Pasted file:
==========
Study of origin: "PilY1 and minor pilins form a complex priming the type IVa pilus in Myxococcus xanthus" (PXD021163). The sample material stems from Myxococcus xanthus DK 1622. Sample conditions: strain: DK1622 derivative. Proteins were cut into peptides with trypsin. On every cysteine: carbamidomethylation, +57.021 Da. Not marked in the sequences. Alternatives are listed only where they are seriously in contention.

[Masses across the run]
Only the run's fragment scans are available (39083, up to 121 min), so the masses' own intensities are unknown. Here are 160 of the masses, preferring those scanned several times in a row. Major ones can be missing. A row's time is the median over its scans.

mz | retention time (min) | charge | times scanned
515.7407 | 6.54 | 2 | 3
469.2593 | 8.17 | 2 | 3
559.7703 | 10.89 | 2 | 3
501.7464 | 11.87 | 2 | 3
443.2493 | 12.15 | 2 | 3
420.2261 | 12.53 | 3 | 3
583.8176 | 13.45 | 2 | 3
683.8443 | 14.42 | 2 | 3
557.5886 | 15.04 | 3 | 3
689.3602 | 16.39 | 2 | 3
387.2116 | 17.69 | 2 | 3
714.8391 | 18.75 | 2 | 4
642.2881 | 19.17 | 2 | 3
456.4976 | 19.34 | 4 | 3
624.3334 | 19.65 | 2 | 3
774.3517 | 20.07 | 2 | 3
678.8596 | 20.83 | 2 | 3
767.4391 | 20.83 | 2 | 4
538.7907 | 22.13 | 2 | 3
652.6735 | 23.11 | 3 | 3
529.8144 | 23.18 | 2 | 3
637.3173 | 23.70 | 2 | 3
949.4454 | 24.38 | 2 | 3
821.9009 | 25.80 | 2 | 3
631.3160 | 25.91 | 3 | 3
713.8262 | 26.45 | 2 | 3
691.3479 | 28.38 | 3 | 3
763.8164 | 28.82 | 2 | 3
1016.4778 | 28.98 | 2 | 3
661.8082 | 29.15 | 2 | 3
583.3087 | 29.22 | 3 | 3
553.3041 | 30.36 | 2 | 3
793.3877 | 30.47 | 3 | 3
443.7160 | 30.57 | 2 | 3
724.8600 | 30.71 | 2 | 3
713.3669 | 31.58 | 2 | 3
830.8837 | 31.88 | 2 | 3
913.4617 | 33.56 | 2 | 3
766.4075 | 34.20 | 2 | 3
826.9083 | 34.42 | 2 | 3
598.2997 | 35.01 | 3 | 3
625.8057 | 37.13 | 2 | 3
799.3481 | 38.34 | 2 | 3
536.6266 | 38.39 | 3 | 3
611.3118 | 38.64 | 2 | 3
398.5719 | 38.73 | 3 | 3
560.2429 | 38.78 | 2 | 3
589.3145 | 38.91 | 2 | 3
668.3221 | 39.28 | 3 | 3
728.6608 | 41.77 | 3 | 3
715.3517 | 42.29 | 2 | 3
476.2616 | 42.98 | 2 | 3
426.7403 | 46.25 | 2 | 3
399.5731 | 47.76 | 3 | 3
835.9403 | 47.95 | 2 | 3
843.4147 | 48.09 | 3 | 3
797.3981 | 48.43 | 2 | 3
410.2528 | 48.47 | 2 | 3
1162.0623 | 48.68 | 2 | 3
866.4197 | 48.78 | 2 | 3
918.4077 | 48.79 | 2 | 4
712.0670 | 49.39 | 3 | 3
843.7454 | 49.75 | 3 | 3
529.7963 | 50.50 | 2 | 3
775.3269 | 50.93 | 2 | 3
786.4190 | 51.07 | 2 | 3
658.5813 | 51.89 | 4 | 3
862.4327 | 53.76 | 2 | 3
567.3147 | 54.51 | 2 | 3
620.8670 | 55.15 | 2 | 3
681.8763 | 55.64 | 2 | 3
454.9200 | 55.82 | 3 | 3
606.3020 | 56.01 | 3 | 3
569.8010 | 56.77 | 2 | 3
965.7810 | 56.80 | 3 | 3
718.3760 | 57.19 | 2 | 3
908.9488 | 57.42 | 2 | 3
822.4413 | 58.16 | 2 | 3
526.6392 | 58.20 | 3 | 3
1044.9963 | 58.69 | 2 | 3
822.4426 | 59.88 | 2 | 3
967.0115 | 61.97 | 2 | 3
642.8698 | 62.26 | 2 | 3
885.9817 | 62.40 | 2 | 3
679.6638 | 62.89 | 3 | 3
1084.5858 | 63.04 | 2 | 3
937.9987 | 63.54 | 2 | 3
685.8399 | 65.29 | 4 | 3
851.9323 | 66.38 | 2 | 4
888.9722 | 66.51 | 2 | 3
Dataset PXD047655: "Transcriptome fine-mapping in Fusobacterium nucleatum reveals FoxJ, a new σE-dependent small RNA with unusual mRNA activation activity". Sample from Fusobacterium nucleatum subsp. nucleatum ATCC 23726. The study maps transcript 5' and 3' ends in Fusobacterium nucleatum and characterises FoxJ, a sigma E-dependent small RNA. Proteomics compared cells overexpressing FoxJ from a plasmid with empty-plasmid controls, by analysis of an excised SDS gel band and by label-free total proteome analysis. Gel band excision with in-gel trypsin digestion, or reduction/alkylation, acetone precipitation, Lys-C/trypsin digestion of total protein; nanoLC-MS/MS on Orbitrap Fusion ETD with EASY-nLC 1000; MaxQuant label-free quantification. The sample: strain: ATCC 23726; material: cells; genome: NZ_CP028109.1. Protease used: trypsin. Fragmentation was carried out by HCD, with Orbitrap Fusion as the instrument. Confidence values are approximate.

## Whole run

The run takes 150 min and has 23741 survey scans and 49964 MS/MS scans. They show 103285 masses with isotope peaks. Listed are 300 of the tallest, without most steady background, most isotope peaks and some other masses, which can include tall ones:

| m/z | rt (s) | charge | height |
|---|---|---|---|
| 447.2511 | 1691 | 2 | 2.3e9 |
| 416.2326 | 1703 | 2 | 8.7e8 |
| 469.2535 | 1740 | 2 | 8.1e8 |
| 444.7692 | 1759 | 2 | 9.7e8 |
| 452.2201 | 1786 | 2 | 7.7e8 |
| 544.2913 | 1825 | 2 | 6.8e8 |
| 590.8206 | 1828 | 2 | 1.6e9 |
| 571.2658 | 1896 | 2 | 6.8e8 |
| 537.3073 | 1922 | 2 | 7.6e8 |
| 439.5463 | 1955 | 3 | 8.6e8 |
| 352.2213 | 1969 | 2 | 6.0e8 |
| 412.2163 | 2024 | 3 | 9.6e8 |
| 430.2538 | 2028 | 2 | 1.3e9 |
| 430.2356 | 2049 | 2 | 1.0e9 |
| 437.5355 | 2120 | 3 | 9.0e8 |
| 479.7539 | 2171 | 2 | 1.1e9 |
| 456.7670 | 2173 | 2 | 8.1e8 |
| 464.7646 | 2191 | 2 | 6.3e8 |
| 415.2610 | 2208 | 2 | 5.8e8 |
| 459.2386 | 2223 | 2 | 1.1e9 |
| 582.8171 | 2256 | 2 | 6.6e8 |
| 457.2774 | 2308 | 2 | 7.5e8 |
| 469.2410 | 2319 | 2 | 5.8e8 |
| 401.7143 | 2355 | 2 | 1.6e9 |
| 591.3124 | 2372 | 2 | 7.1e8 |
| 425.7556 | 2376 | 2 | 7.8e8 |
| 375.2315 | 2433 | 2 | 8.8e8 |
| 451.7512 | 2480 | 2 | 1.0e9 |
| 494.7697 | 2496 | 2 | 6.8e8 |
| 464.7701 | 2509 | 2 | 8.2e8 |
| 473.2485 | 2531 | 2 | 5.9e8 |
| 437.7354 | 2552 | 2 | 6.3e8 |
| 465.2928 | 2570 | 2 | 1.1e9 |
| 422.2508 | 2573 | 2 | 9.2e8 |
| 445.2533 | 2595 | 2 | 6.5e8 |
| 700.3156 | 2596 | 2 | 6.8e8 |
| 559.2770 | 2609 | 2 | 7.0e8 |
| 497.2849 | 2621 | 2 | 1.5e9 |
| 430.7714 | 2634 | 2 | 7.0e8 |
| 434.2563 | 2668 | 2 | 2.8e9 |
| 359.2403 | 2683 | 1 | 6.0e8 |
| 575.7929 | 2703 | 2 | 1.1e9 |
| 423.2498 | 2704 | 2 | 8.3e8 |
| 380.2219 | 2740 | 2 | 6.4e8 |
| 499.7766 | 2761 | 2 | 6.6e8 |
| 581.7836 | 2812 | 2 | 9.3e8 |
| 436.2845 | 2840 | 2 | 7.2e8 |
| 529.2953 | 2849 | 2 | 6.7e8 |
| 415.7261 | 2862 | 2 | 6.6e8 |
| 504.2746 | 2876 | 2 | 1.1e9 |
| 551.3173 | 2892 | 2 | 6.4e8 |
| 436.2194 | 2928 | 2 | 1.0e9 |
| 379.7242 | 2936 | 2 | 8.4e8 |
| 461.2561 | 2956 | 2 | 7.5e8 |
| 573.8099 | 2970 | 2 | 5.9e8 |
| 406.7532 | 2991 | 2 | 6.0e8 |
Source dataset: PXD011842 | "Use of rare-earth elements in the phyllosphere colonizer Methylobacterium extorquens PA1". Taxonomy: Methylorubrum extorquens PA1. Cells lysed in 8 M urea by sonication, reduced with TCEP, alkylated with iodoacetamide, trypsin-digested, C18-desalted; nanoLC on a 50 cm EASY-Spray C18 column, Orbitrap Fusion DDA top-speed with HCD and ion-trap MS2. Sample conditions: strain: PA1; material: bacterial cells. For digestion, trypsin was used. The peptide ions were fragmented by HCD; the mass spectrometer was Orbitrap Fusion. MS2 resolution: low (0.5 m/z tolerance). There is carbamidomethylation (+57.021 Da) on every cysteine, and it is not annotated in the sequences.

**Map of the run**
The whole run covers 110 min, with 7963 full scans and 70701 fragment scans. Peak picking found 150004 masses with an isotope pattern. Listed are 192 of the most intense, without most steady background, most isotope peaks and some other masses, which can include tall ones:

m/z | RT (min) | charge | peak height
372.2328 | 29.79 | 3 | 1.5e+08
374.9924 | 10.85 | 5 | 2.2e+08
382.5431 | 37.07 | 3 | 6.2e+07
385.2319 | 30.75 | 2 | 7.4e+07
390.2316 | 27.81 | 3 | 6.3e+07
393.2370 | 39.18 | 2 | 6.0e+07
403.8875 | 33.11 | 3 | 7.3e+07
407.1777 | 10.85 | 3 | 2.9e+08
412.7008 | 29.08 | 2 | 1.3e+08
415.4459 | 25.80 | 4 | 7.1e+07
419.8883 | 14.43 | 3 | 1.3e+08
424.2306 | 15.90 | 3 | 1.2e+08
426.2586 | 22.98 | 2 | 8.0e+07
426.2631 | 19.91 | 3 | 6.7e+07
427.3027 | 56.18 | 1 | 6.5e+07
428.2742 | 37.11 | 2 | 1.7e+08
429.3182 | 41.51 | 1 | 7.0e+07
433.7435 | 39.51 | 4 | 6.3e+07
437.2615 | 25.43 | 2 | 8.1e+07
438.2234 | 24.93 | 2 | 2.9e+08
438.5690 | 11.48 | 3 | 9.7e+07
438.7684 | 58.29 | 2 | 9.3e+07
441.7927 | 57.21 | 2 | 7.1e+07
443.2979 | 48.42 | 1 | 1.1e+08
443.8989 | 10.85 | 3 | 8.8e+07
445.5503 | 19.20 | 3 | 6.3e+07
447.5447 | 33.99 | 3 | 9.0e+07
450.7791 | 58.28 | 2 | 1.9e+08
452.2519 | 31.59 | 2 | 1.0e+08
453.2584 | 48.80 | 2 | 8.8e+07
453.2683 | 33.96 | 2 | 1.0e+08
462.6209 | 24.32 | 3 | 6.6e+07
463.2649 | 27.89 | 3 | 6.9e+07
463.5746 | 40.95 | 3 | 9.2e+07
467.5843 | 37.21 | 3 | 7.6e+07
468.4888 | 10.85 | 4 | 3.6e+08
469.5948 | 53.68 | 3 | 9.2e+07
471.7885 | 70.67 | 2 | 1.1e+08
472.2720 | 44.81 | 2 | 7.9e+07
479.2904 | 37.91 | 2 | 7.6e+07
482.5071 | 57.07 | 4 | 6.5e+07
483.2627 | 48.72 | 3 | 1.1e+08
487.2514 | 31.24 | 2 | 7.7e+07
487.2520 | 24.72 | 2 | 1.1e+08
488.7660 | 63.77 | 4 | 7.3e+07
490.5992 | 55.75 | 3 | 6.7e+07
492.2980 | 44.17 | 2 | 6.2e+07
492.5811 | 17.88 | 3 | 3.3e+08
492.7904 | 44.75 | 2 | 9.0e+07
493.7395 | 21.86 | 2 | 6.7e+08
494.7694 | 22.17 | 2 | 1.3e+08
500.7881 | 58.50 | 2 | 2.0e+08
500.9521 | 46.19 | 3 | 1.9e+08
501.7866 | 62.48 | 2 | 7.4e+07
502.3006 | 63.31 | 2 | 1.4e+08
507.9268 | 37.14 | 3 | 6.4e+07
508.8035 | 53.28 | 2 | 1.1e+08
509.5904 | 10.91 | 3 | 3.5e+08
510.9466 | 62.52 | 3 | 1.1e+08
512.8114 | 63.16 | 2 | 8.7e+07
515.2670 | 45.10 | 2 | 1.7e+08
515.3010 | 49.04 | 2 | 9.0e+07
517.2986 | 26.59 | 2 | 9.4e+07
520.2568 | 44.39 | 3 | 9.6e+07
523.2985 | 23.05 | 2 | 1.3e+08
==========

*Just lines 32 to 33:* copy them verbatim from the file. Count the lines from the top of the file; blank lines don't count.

763.8164 | 28.82 | 2 | 3
1016.4778 | 28.98 | 2 | 3